Waxes are used to impregnate and coat paper and card, to waterproof it or make it resistant to staining, or to modify its surface properties. Waxes are also used in wax polishes for furniture and other wood products, footwear and vehicles, as mould release agents in mould making, as a coating for Edam and Gouda cheeses, and to waterproof leather and fabric. Wax has been used since antiquity as a temporary, removable model in lost-wax casting of gold, silver and other materials. Waxes and hard fats such as tallow have long been use to make candles, used for lighting and decoration in a number of religious traditions, including Christianity and Hinduism. Chanukah, the Jewish Festival of Lights which centers on the lighting of candles, dates back to 165 BCE. There are several Biblical references to candles, and the Emperor Constantine is reported to have called for the use of candles during an Easter service in the 4th century CE. Candles continue to be used to by Christians in worship as symbols of the light of Christ. Candles have also played a role in paganism, in Wiccan ceremonies, and in modern humanist festivals. Wax candles were also used in secular life for lighting, signals in warfare, safety in travel and for time keeping, and are still in popular use today to provide soft lighting for meals and other social activities. Wax with coloured pigments added has been used as a medium in encaustic painting, and is used today in the manufacture of crayons and coloured pencils. Carbon paper, used for making duplicate typewritten documents was coated with carbon black suspended in wax, typically montan wax, but has largely been superseded by photocopiers and computer printers. In another context, lipstick and mascara are blends of various fats and waxes coloured with pigments, and both beeswax and lanolin are used in other cosmetics. Also, the sports of surfing, skiing, snowboarding and skateboarding often use wax to enhance the performance. See Mojo wax. Wood finishing refers to the process of embellishing and/or protecting the surface. ... For other uses, see Wood (disambiguation). ... An open can of Kiwi shoe polish with a side-mounted opening mechanism visible at the top of the photo. ... Fiberglass molding is a process in which fiberglass reinforced resin plastics are formed into useful shapes. ... Country of origin The Netherlands Region, town Edam-Volendam, Edam Source of milk Cows Pasteurised Yes Texture Semi-hard Aging time up to 10 months Certification No Edam cheese (Edammer in Dutch) is a Dutch cheese that is traditionally sold as spheres with pale yellow interior and a coat of... Country of origin The Netherlands Region, town South Holland, Gouda Source of milk Cows Pasteurized Yes Texture semi-hard Aging time 4-18 months Certification  ?? Gouda is a yellowish Dutch cheese named after the city of Gouda. ... Casting is a process by which a material is introduced into a mold while it is liquid, allowed to solidify in the shape inside the mold, and then removed producing a fabricated object, part, or casing. ... GOLD refers to one of the following: GOLD (IEEE) is an IEEE program designed to garner more student members at the university level (Graduates of the Last Decade). ... This article is about the chemical element. ... Tallow is rendered beef or mutton fat, processed from suet. ... For other uses, see Candle (disambiguation). ... Chanukah (חנכה ḥănukkāh, or חנוכה ḥănūkkāh) is a Jewish holiday, also known as the Festival of lights. ... BCE is a TLA that may stand for: Before the Common Era, date notation equivalent to BC (e. ... This article concerns secularity, that is, being secular, in various senses. ... A 6th-century encaustic icon from Saint Catherines Monastery, Mount Sinai. ... For other uses, see Crayon (disambiguation). ... This article is about the handwriting instrument. ... A sheet of carbon paper, coating side down. ... Mechanical desktop typewriters, such as this Underwood Five, were long time standards of government agencies, newsrooms, and sales offices. ... Carbon black is a material, today usually produced by the incomplete combustion of petroleum products. ... Montan wax, also known as lignite wax, is a hard wax obtained by solvent extraction of certain types of lignite or brown coal. ... A small, much-used Xerox copier in a high school library. ... A computer printer, or more commonly a printer, produces a hard copy (permanent human-readable text and/or graphics) of documents stored in electronic form, usually on physical print media such as paper or transparencies. ... Lipstick is a cosmetic product containing pigments, oils, waxes, and emollients that applies color and texture to the lips. ... A mascara tube and a wand applicator Mascara is a cosmetic used to darken, thicken and define eyelashes. ... For the rock song by Nirvana, see Beeswax (song). ... Lanolin, also called Adeps Lanae, wool wax, wool fat, or wool grease, a greasy yellow substance from wool-bearing animals, acts as a skin ointment, water-proofing wax, and raw material (such as in shoe polish). ... Make-up redirects here. ... Cross-country skiing (skating style) in Einsiedeln, Switzerland. ... Snowboarder dropping a cornice. ... Skateboarders Skateboarding is the act of riding on and performing tricks with a skateboard. ...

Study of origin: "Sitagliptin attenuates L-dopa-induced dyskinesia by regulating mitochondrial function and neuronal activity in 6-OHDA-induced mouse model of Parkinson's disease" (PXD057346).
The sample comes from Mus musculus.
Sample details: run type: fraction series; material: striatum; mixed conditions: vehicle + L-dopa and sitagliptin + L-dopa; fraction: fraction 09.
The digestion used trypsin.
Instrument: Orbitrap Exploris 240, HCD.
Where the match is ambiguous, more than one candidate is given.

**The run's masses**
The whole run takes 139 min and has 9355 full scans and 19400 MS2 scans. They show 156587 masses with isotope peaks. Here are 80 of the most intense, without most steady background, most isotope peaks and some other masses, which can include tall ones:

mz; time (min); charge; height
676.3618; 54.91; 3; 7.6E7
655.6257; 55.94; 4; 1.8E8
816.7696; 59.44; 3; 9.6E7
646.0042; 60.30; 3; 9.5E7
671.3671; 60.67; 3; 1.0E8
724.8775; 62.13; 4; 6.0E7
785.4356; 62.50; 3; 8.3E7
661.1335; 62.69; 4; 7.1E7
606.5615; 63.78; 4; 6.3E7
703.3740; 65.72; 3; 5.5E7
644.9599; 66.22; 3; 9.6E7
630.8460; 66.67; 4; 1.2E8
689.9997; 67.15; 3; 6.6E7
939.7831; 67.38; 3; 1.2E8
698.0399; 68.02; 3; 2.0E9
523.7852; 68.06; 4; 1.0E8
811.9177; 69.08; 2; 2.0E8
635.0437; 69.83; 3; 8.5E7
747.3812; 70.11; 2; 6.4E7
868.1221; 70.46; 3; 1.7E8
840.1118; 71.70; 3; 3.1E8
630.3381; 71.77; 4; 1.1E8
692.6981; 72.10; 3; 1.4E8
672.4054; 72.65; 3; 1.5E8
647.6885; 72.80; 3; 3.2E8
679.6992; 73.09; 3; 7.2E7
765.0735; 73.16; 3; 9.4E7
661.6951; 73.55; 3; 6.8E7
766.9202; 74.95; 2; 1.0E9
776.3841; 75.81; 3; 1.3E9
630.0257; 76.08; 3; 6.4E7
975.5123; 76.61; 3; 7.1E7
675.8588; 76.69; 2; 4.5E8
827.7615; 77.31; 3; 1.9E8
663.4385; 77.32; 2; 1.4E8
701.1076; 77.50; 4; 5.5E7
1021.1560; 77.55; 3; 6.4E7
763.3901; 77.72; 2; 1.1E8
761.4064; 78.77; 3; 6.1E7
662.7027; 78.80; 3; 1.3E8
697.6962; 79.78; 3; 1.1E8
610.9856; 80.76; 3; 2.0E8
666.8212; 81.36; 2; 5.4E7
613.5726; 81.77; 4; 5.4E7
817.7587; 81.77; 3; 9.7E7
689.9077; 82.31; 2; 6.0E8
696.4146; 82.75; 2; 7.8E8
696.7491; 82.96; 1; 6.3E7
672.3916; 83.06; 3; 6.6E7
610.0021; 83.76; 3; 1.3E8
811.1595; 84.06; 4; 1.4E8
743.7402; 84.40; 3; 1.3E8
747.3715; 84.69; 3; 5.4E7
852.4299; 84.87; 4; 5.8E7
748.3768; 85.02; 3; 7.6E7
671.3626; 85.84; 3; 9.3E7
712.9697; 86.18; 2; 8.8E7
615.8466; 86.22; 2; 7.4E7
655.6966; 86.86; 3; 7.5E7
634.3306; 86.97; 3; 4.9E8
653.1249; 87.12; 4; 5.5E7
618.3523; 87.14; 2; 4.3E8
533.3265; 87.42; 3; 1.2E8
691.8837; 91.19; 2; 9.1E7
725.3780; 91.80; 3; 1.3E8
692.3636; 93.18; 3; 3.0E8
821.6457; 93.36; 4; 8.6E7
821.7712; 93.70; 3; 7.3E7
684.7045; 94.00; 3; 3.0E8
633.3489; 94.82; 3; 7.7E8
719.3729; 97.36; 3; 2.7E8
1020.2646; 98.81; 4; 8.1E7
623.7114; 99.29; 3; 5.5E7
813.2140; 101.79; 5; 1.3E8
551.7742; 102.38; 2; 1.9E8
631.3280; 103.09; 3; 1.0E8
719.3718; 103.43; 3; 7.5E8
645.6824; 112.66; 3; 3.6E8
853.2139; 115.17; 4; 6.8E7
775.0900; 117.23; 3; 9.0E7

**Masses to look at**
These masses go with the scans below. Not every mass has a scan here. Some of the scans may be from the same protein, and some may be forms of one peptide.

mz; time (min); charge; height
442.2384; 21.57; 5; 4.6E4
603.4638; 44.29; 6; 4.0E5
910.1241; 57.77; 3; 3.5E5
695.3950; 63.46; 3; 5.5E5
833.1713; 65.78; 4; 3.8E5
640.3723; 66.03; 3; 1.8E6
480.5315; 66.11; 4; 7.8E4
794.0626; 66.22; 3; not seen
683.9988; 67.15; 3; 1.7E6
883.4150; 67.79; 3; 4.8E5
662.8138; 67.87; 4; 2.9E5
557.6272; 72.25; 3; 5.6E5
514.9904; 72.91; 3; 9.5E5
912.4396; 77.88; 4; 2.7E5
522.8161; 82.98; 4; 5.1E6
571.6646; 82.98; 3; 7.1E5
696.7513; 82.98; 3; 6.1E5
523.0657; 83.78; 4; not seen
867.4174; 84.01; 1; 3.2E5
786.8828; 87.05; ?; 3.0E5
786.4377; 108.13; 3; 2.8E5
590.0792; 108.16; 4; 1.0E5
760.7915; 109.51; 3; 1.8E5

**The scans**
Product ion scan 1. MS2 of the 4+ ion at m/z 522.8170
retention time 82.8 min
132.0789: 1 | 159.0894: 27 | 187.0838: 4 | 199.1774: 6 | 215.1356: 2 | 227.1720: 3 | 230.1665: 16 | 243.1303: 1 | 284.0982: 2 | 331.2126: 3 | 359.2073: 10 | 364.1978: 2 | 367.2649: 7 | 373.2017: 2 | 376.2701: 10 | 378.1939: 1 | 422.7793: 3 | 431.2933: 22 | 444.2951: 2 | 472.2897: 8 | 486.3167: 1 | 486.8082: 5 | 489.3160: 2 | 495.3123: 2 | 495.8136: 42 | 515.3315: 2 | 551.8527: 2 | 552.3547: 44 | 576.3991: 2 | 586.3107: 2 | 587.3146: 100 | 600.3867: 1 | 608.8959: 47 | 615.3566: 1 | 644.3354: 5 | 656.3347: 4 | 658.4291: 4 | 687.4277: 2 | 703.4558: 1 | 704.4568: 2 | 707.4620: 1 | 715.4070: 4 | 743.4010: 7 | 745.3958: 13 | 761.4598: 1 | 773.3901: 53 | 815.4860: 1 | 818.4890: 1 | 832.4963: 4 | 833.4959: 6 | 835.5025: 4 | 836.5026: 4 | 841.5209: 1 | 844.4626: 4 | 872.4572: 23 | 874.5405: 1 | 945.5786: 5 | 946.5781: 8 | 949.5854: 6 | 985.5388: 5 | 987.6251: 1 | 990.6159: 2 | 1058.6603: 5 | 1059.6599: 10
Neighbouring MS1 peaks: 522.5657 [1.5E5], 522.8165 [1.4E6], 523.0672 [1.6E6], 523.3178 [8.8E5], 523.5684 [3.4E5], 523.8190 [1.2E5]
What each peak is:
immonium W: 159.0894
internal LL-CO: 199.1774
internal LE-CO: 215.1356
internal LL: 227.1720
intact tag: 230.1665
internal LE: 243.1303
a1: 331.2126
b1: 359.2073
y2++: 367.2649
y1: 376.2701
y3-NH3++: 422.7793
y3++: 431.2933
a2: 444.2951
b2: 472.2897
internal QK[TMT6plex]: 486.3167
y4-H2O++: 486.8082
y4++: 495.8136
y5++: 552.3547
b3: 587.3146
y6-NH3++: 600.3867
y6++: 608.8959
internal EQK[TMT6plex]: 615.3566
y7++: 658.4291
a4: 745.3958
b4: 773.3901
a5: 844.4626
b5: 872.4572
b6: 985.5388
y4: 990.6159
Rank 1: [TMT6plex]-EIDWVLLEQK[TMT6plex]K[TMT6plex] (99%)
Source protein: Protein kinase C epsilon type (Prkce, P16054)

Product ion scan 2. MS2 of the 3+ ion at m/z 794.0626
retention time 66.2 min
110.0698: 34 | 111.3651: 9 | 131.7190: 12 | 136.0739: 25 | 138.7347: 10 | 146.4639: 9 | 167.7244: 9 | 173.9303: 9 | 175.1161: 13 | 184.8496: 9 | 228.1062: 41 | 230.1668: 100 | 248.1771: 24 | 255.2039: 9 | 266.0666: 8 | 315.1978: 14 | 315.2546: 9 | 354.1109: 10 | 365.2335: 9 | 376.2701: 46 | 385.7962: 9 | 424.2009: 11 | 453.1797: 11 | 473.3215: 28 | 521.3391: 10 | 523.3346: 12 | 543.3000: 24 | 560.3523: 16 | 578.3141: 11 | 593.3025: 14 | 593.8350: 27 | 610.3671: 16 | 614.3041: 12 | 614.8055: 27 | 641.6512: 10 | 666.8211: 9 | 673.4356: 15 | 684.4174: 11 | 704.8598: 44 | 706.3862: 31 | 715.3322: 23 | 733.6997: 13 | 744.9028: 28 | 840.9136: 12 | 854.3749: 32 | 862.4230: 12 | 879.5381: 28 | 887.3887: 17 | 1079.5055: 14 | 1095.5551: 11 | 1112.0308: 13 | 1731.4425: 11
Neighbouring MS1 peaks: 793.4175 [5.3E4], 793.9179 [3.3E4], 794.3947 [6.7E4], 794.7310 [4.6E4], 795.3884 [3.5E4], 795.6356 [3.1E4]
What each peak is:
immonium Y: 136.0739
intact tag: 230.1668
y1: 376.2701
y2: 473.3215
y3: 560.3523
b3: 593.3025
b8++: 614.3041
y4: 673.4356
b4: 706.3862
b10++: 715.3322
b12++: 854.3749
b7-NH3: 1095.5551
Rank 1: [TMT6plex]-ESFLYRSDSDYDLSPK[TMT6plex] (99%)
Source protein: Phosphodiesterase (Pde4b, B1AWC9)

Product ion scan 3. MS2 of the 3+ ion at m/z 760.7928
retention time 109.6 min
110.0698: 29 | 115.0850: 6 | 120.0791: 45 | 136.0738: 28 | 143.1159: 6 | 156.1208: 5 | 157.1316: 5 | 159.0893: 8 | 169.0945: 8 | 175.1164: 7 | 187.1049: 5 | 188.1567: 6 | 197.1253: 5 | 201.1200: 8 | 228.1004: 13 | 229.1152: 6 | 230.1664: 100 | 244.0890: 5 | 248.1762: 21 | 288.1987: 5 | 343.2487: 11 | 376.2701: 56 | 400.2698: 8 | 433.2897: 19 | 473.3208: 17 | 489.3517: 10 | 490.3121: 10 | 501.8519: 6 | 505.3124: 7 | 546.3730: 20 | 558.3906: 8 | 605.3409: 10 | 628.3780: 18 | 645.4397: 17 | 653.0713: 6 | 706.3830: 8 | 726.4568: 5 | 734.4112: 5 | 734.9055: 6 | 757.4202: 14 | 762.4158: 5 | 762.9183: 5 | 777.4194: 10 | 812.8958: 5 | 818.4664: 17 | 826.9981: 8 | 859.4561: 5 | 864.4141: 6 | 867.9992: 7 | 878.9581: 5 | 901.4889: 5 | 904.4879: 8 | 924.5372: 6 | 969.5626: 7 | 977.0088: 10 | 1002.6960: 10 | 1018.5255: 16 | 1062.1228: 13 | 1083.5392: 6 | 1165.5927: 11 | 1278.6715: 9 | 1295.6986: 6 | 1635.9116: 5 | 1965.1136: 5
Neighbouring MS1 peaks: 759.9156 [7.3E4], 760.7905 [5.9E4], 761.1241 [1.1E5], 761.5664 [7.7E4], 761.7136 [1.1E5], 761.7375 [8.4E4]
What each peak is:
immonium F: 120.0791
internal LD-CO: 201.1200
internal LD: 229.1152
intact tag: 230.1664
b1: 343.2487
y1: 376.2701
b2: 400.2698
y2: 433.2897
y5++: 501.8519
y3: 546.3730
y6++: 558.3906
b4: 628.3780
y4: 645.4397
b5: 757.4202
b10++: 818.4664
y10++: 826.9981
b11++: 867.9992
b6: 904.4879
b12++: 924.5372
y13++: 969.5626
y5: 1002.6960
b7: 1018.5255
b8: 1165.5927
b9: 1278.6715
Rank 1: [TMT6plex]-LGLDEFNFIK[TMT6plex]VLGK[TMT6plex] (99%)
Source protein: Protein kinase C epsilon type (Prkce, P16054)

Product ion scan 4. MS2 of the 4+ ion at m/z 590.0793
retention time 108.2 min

Wax types